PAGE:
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The Pe'a is the popular name of the traditional male tattoo of Samoa, which was originally called the "Malofie".[1]

Pe'a, traditional Samoan tattoo

The pe'a covers the body from waist to knees. The word tattoo in the English language is believed to have originated from the Samoan word tatau.

The tatau process for the pe'a is extremely painful,[2] and undertaken by Tufuga ta tatau (master tattooists), using hand made tools of bone, tusks, turtle shell and wood. The Tufuga ta tatau are revered masters in Samoan society. In Samoan custom, a pe'a is only done the traditional way, with aspects of cultural ceremony and ritual, and not with European tools or needles. The pe'a can take less than a week to complete or in some cases, years.

The ink colour is black. The tattoo starts on the back and finishes on the belly button. Overall, the design is symmetrical with a pattern consisting mainly of straight lines and larger blocks of dark cover, usually around the thighs.

Samoan males with a pe'a are called soga'imiti and are respected for their courage. Those who do not complete a pe'a (which can occur due to the extremely painful traditional tools) are called pe'a mutu, a mark of shame.[3] The traditional female tattoo in Samoa is the malu. In Samoan society, the pe'a and the malu are viewed with cultural pride and identity as well as a hallmark of manhood and womanhood.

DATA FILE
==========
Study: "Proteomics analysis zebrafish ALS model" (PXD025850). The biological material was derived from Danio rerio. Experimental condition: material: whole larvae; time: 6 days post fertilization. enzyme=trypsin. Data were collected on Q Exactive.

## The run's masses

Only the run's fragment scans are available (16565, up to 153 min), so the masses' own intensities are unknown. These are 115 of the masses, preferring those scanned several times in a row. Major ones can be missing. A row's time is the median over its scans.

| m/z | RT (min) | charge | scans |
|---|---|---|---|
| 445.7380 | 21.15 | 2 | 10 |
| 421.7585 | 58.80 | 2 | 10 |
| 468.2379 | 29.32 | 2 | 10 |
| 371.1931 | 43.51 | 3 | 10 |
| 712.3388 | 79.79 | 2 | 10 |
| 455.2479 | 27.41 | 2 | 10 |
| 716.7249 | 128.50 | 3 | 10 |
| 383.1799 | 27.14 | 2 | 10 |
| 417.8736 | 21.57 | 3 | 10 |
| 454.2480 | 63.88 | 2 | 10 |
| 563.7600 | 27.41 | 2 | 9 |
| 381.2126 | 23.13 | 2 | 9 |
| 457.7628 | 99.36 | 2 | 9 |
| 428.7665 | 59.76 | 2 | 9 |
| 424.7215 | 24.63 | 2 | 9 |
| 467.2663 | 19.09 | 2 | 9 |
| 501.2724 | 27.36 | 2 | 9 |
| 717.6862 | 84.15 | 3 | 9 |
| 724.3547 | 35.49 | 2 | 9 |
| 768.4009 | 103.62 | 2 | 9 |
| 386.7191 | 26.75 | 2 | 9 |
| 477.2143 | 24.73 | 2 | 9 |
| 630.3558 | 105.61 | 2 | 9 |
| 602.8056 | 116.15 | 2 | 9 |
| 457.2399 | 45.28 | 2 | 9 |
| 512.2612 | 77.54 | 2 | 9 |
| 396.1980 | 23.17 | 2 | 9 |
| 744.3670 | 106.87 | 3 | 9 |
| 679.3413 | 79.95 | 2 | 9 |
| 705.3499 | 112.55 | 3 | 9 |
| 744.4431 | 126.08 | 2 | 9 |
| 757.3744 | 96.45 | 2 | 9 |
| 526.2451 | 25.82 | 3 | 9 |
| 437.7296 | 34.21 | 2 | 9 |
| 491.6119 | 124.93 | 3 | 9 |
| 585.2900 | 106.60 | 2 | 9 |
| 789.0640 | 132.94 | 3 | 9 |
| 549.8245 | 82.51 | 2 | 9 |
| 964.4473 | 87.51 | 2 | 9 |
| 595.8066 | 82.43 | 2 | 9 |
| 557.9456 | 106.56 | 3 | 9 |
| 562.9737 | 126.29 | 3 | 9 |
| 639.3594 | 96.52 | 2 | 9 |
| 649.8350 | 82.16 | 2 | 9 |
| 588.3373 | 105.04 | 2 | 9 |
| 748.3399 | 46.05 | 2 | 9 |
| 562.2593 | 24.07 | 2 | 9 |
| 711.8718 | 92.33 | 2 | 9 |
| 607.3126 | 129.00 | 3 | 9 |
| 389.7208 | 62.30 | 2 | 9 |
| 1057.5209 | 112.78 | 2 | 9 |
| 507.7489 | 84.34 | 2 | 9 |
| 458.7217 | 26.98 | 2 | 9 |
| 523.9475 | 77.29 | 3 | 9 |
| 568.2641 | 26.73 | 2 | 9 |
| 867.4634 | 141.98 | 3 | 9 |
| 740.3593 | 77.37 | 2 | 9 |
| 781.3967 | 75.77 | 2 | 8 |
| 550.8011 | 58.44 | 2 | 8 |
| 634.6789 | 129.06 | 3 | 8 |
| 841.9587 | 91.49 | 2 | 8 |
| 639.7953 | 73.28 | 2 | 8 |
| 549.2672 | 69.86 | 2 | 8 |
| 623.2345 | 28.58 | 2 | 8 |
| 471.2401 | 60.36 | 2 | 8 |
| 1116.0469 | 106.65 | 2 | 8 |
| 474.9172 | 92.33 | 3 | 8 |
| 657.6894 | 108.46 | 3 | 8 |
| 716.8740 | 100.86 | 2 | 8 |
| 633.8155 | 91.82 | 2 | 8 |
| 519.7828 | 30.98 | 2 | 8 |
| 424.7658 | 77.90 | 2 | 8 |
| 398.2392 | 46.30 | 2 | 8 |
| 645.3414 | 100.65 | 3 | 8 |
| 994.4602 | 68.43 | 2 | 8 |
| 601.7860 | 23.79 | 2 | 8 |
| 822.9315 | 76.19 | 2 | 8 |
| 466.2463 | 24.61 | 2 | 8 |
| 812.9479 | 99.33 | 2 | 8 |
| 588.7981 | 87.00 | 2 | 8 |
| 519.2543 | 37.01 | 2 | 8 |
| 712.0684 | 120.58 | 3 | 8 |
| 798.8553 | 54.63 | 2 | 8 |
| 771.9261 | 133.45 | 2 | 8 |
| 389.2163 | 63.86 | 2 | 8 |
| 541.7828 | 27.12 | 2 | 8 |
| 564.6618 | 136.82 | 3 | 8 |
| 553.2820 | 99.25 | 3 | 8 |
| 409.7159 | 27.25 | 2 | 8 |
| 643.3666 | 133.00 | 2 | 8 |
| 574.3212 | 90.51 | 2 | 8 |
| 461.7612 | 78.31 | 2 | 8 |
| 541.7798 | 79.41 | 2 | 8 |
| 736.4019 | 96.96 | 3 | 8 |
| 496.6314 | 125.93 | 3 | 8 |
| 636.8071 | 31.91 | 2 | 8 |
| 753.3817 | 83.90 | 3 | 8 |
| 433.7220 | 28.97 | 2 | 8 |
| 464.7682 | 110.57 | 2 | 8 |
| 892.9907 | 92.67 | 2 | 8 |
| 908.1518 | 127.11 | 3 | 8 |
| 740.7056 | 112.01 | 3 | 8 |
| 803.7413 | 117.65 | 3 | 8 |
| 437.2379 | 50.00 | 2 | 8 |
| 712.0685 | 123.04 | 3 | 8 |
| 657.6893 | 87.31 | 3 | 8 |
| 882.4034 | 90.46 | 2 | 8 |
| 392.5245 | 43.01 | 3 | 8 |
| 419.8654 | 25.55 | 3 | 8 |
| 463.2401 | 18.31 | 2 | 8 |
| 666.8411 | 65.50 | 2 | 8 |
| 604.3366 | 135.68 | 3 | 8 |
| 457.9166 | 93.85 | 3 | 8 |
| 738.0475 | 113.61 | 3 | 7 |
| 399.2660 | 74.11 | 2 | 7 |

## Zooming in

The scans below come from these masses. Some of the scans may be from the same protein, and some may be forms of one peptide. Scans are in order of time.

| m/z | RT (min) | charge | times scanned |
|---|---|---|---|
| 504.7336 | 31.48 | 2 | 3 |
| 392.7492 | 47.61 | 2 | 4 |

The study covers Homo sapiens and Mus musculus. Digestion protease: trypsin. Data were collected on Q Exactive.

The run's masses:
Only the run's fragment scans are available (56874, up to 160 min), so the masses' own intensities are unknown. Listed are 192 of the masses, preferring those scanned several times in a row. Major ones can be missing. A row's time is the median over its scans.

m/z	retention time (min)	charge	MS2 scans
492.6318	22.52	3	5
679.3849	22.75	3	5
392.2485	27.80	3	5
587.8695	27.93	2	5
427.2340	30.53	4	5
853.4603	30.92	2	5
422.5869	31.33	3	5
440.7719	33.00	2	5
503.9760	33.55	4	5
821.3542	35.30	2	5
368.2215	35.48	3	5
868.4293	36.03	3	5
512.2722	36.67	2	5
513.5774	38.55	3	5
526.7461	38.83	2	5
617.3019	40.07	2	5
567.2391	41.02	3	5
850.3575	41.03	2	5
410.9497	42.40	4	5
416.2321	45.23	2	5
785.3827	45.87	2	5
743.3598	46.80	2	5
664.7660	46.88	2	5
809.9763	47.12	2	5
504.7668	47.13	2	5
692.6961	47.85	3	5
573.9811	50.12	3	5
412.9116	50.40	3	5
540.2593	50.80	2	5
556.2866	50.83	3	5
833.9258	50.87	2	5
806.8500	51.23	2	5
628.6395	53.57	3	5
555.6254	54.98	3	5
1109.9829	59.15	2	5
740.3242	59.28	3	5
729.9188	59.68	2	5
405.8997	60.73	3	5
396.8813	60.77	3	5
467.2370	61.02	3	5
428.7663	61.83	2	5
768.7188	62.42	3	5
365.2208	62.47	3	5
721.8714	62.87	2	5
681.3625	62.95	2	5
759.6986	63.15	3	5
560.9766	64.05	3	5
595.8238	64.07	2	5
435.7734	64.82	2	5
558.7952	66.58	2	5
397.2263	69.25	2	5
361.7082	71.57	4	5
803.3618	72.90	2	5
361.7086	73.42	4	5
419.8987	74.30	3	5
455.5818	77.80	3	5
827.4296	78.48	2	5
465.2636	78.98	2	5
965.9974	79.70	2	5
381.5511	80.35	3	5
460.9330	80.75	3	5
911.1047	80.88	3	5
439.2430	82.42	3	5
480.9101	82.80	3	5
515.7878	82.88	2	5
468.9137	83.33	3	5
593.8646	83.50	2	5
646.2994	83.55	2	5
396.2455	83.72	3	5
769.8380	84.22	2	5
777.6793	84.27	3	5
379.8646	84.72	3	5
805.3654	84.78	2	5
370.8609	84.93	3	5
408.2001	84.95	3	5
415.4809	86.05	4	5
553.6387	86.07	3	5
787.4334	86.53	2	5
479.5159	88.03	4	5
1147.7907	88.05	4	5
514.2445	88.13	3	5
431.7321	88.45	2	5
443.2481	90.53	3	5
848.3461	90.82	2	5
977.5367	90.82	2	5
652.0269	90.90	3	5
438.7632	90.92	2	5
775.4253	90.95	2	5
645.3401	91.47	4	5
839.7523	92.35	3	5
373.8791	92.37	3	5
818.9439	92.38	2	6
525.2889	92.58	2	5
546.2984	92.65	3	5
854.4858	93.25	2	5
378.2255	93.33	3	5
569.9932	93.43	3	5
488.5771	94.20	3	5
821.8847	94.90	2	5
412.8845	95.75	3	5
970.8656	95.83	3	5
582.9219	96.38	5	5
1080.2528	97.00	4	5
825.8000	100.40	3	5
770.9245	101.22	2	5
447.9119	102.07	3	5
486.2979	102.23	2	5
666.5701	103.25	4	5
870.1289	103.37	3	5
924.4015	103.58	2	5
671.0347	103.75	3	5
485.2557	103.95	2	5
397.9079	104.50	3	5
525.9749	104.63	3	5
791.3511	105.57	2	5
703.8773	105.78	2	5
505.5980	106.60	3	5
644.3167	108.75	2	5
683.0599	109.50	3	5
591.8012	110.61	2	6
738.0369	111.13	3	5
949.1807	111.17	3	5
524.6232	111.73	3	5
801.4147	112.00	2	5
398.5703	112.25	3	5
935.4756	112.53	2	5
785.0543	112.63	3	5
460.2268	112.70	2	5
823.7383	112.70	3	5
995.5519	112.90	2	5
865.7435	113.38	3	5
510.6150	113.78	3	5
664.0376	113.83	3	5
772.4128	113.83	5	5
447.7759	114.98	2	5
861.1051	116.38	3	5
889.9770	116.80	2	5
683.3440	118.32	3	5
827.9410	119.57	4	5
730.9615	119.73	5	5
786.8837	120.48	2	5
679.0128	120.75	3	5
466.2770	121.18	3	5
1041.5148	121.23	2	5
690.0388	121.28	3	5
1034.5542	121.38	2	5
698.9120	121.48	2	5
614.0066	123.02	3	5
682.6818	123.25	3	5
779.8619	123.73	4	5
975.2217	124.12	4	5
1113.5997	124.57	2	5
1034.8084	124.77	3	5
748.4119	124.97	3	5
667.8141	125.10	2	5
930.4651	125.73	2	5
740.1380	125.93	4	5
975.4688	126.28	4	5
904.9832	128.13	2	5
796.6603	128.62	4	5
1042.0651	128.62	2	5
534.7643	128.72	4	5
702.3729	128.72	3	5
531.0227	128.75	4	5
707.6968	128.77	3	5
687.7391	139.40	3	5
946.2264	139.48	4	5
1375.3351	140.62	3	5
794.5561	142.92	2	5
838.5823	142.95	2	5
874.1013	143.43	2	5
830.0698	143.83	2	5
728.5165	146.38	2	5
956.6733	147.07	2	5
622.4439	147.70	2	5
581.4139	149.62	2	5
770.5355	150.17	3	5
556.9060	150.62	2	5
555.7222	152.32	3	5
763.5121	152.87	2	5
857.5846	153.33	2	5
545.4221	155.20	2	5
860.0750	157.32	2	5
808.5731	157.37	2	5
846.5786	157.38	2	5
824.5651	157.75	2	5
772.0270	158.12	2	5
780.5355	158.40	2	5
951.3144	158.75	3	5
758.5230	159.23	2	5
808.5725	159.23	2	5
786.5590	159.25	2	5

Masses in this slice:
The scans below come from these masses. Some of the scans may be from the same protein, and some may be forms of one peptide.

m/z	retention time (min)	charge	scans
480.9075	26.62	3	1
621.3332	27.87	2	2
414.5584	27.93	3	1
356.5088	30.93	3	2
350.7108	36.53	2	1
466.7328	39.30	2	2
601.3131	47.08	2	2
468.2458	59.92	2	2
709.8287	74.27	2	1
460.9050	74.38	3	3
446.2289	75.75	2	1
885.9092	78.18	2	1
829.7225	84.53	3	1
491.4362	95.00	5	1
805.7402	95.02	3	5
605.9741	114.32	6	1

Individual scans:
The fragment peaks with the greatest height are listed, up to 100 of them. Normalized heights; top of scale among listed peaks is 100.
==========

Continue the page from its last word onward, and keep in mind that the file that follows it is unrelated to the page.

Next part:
Tatau is an ancient Polynesian artform which is associated with the rites of passage for men. Pe'a is also the Samoan word for the flying fox (fruit bat, Pteropus samoensis ), and there are many Polynesian myths, proverbs and legends associated with this winged creature.[3] One legend from the island of Savai'i is about Nafanua, Samoa's goddess of war, rescued by flying foxes when she was stranded on an inhospitable island.[3]

In Polynesia, the origins of tattoo is varied. Samoans and Tonga credit Fiji as the source of the tatau, the Fijians credit the Samoans, and the Māori of New Zealand credit the underworld.[3]

In Samoan mythology the origin of the tatau (tattoo) in Samoa is told in a myth about twin sisters Tilafaiga and Taema who swam from Fiti to Samoa with a basket of tattoo tools. As they swam they sang a song which said only women get tattooed. But as they neared the village of Falealupo on the island of Savai'i, they saw a clam underwater and dived down to get it. When they emerged, their song had changed, the lyrics now saying that only men get the tattoo and not women. This song is known in Samoa as the 'Pese o le Pe'a' or 'Pese o le Tatau'.[3]

The word 'tatau' has many meanings in Samoa. Ta means to strike, and in the case of tattooing, the tap tap sound of the tattooist's wooden tools. Tau means to reach an end, a conclusion, as well as war or battle. Tatau also means rightness or balance. Tatau also means wringing moisture from something. Tata means to strike repeatedly or perform a rhythm. For example, 'tata le ukulele' means 'play the ukulele.'

The tools of the tufunga ta tatau comprise a set of serrated bone combs (au) attached to a turtle shell plate which is connected to the end of a wooden handle, a tapping mallet (sausau), pigment or ink, sponge and water.[4]